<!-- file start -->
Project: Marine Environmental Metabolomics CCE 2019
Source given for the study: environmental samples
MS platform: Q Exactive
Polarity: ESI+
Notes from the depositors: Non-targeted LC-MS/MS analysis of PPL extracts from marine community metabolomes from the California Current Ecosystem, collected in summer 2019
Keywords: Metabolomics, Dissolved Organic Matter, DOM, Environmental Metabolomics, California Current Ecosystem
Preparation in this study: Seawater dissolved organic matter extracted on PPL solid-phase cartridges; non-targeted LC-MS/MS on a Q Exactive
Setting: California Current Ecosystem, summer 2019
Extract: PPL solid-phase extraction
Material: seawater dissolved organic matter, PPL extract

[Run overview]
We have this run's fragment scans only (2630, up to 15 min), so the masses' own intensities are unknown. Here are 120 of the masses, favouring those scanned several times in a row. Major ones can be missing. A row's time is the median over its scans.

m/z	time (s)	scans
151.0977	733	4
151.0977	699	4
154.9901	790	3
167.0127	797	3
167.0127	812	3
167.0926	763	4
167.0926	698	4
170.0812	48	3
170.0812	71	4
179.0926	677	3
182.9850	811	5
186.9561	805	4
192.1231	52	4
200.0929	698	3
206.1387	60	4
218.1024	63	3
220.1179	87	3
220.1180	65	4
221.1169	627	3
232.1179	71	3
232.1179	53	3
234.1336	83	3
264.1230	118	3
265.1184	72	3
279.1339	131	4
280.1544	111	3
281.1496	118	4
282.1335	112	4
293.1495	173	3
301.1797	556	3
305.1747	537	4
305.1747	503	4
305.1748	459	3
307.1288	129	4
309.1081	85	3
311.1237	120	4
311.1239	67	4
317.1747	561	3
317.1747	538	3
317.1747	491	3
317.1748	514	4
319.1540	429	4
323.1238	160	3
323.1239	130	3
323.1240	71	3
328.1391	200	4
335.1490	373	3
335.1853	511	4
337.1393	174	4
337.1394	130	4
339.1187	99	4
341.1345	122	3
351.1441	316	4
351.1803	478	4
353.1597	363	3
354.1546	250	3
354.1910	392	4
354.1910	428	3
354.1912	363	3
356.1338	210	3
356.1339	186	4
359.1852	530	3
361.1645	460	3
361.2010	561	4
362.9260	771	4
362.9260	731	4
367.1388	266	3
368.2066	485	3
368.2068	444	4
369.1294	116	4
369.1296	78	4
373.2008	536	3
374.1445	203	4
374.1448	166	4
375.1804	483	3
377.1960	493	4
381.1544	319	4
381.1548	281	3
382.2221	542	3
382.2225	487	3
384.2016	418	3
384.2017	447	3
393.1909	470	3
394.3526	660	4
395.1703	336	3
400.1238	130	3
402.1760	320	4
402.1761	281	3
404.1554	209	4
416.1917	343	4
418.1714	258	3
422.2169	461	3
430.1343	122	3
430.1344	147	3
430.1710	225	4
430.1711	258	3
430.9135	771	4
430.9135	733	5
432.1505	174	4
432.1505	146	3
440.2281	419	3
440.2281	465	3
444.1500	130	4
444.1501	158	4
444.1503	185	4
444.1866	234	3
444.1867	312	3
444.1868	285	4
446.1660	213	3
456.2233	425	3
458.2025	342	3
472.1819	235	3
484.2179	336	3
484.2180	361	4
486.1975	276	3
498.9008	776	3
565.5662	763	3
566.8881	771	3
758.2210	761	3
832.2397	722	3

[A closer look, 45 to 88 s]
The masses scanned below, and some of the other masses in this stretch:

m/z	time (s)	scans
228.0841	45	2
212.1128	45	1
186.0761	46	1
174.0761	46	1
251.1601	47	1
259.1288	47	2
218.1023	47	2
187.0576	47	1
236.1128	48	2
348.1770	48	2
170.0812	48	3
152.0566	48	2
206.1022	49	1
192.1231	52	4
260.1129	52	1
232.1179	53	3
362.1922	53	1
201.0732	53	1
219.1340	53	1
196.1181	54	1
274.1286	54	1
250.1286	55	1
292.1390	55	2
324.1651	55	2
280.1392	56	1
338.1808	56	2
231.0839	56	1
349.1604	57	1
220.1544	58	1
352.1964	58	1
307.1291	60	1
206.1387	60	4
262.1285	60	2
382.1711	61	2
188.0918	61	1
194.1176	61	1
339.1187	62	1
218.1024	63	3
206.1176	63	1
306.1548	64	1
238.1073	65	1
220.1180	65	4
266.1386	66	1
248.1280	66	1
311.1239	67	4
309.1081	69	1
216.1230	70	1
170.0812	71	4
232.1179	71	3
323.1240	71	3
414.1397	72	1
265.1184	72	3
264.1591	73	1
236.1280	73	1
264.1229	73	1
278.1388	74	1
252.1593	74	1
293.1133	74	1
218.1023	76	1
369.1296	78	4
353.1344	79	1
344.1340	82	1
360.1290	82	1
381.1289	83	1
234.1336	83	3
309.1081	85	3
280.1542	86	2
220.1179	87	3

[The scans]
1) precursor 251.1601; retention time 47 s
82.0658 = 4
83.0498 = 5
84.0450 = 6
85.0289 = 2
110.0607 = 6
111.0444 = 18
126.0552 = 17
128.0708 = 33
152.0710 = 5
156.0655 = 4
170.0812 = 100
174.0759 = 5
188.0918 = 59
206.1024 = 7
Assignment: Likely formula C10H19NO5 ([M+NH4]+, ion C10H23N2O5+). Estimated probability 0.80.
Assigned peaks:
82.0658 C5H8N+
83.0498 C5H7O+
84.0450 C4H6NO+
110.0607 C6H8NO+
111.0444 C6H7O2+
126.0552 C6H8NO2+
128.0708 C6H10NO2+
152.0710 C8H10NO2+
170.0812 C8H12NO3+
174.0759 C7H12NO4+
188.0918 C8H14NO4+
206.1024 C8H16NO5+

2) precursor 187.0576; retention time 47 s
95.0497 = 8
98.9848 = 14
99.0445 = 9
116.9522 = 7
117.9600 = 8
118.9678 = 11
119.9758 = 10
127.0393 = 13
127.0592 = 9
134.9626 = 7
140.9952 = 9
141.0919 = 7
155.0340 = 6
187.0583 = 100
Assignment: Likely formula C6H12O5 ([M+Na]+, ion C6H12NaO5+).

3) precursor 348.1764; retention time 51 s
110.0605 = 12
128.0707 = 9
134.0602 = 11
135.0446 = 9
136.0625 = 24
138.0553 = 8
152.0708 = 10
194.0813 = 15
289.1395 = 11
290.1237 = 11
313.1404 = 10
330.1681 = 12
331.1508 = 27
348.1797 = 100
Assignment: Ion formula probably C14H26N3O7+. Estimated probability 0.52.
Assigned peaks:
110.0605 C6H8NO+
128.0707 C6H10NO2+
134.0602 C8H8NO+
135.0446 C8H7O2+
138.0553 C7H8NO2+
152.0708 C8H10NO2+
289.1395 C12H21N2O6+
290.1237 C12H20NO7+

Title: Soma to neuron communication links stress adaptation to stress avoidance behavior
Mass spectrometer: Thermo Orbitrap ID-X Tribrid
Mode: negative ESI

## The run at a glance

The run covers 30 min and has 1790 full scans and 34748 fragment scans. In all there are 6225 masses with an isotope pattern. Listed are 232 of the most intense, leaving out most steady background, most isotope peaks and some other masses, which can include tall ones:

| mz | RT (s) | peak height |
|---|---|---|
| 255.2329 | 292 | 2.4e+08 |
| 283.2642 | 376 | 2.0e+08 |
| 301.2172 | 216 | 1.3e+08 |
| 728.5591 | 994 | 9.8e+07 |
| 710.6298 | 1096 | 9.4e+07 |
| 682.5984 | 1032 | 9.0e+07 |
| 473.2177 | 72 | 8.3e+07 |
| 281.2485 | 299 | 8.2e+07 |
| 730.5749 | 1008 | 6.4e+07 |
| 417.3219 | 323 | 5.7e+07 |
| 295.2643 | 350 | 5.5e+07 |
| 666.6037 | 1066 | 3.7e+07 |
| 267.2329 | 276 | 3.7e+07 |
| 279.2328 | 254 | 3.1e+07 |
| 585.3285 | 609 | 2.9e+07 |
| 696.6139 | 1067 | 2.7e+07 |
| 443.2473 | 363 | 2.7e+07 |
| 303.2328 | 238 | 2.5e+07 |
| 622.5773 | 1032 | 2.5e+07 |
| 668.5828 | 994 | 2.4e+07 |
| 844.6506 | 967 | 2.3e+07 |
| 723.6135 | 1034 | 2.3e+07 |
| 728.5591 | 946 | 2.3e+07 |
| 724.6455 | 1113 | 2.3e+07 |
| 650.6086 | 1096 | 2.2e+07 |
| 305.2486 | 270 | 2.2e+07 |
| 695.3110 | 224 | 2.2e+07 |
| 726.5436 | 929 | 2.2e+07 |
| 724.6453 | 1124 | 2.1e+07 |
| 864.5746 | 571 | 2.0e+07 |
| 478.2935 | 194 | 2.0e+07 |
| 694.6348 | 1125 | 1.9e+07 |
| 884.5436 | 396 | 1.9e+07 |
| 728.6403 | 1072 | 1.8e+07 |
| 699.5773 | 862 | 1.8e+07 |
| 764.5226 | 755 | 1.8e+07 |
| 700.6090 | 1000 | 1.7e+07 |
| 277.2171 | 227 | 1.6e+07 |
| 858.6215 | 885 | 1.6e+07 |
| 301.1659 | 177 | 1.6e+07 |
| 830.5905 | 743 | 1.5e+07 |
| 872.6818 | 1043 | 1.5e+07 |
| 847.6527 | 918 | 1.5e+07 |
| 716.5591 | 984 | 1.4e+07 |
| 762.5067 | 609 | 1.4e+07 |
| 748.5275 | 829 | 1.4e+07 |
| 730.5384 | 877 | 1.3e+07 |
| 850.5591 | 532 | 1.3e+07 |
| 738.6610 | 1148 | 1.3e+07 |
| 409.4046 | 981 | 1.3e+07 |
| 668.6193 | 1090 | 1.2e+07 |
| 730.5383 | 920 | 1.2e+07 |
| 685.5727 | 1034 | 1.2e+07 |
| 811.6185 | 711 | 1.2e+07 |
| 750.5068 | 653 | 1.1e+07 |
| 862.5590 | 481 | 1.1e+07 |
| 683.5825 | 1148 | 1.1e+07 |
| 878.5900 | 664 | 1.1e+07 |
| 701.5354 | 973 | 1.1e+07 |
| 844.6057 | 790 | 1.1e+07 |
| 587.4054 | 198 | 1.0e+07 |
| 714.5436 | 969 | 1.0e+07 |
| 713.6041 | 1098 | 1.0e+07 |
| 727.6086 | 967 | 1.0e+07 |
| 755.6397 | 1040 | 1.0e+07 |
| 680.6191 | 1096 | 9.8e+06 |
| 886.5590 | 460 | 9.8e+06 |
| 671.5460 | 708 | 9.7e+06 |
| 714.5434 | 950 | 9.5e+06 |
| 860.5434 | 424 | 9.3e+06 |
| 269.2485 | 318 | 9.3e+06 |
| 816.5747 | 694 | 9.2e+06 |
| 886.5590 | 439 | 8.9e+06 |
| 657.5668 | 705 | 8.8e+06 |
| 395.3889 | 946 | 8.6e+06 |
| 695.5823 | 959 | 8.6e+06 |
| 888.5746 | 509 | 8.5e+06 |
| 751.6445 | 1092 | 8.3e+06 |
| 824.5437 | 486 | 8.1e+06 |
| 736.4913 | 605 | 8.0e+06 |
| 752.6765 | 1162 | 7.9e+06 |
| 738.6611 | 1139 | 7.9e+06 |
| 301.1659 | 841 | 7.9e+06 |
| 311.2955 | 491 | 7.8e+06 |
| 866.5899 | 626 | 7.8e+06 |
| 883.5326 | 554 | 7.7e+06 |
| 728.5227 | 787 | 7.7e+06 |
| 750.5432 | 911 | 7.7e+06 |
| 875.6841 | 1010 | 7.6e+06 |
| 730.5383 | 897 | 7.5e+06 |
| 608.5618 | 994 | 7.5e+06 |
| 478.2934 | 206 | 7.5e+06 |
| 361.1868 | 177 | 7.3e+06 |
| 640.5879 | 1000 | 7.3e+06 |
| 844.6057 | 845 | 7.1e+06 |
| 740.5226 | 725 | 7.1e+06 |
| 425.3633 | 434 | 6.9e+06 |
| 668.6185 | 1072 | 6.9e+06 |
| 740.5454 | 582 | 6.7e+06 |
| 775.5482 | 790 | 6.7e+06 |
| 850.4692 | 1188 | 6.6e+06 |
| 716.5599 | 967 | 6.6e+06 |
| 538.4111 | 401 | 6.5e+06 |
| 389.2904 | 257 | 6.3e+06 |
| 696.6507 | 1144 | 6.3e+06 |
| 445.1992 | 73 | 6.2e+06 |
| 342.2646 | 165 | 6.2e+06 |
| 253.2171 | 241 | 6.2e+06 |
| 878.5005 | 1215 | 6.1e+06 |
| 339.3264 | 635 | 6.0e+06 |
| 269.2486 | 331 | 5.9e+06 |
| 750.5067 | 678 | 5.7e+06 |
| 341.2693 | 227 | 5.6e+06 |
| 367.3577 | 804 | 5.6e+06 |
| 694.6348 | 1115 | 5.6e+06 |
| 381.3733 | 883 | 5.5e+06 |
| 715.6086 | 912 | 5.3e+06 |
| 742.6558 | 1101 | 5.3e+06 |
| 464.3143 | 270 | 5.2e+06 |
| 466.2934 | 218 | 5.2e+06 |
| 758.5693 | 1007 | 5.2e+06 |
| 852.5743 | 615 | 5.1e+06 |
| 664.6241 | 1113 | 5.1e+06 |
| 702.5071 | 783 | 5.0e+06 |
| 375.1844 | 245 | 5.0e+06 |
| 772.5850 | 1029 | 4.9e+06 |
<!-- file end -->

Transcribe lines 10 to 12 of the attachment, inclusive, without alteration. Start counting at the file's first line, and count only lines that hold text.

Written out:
Material: seawater dissolved organic matter, PPL extract

[Run overview]
We have this run's fragment scans only (2630, up to 15 min), so the masses' own intensities are unknown. Here are 120 of the masses, favouring those scanned several times in a row. Major ones can be missing. A row's time is the median over its scans.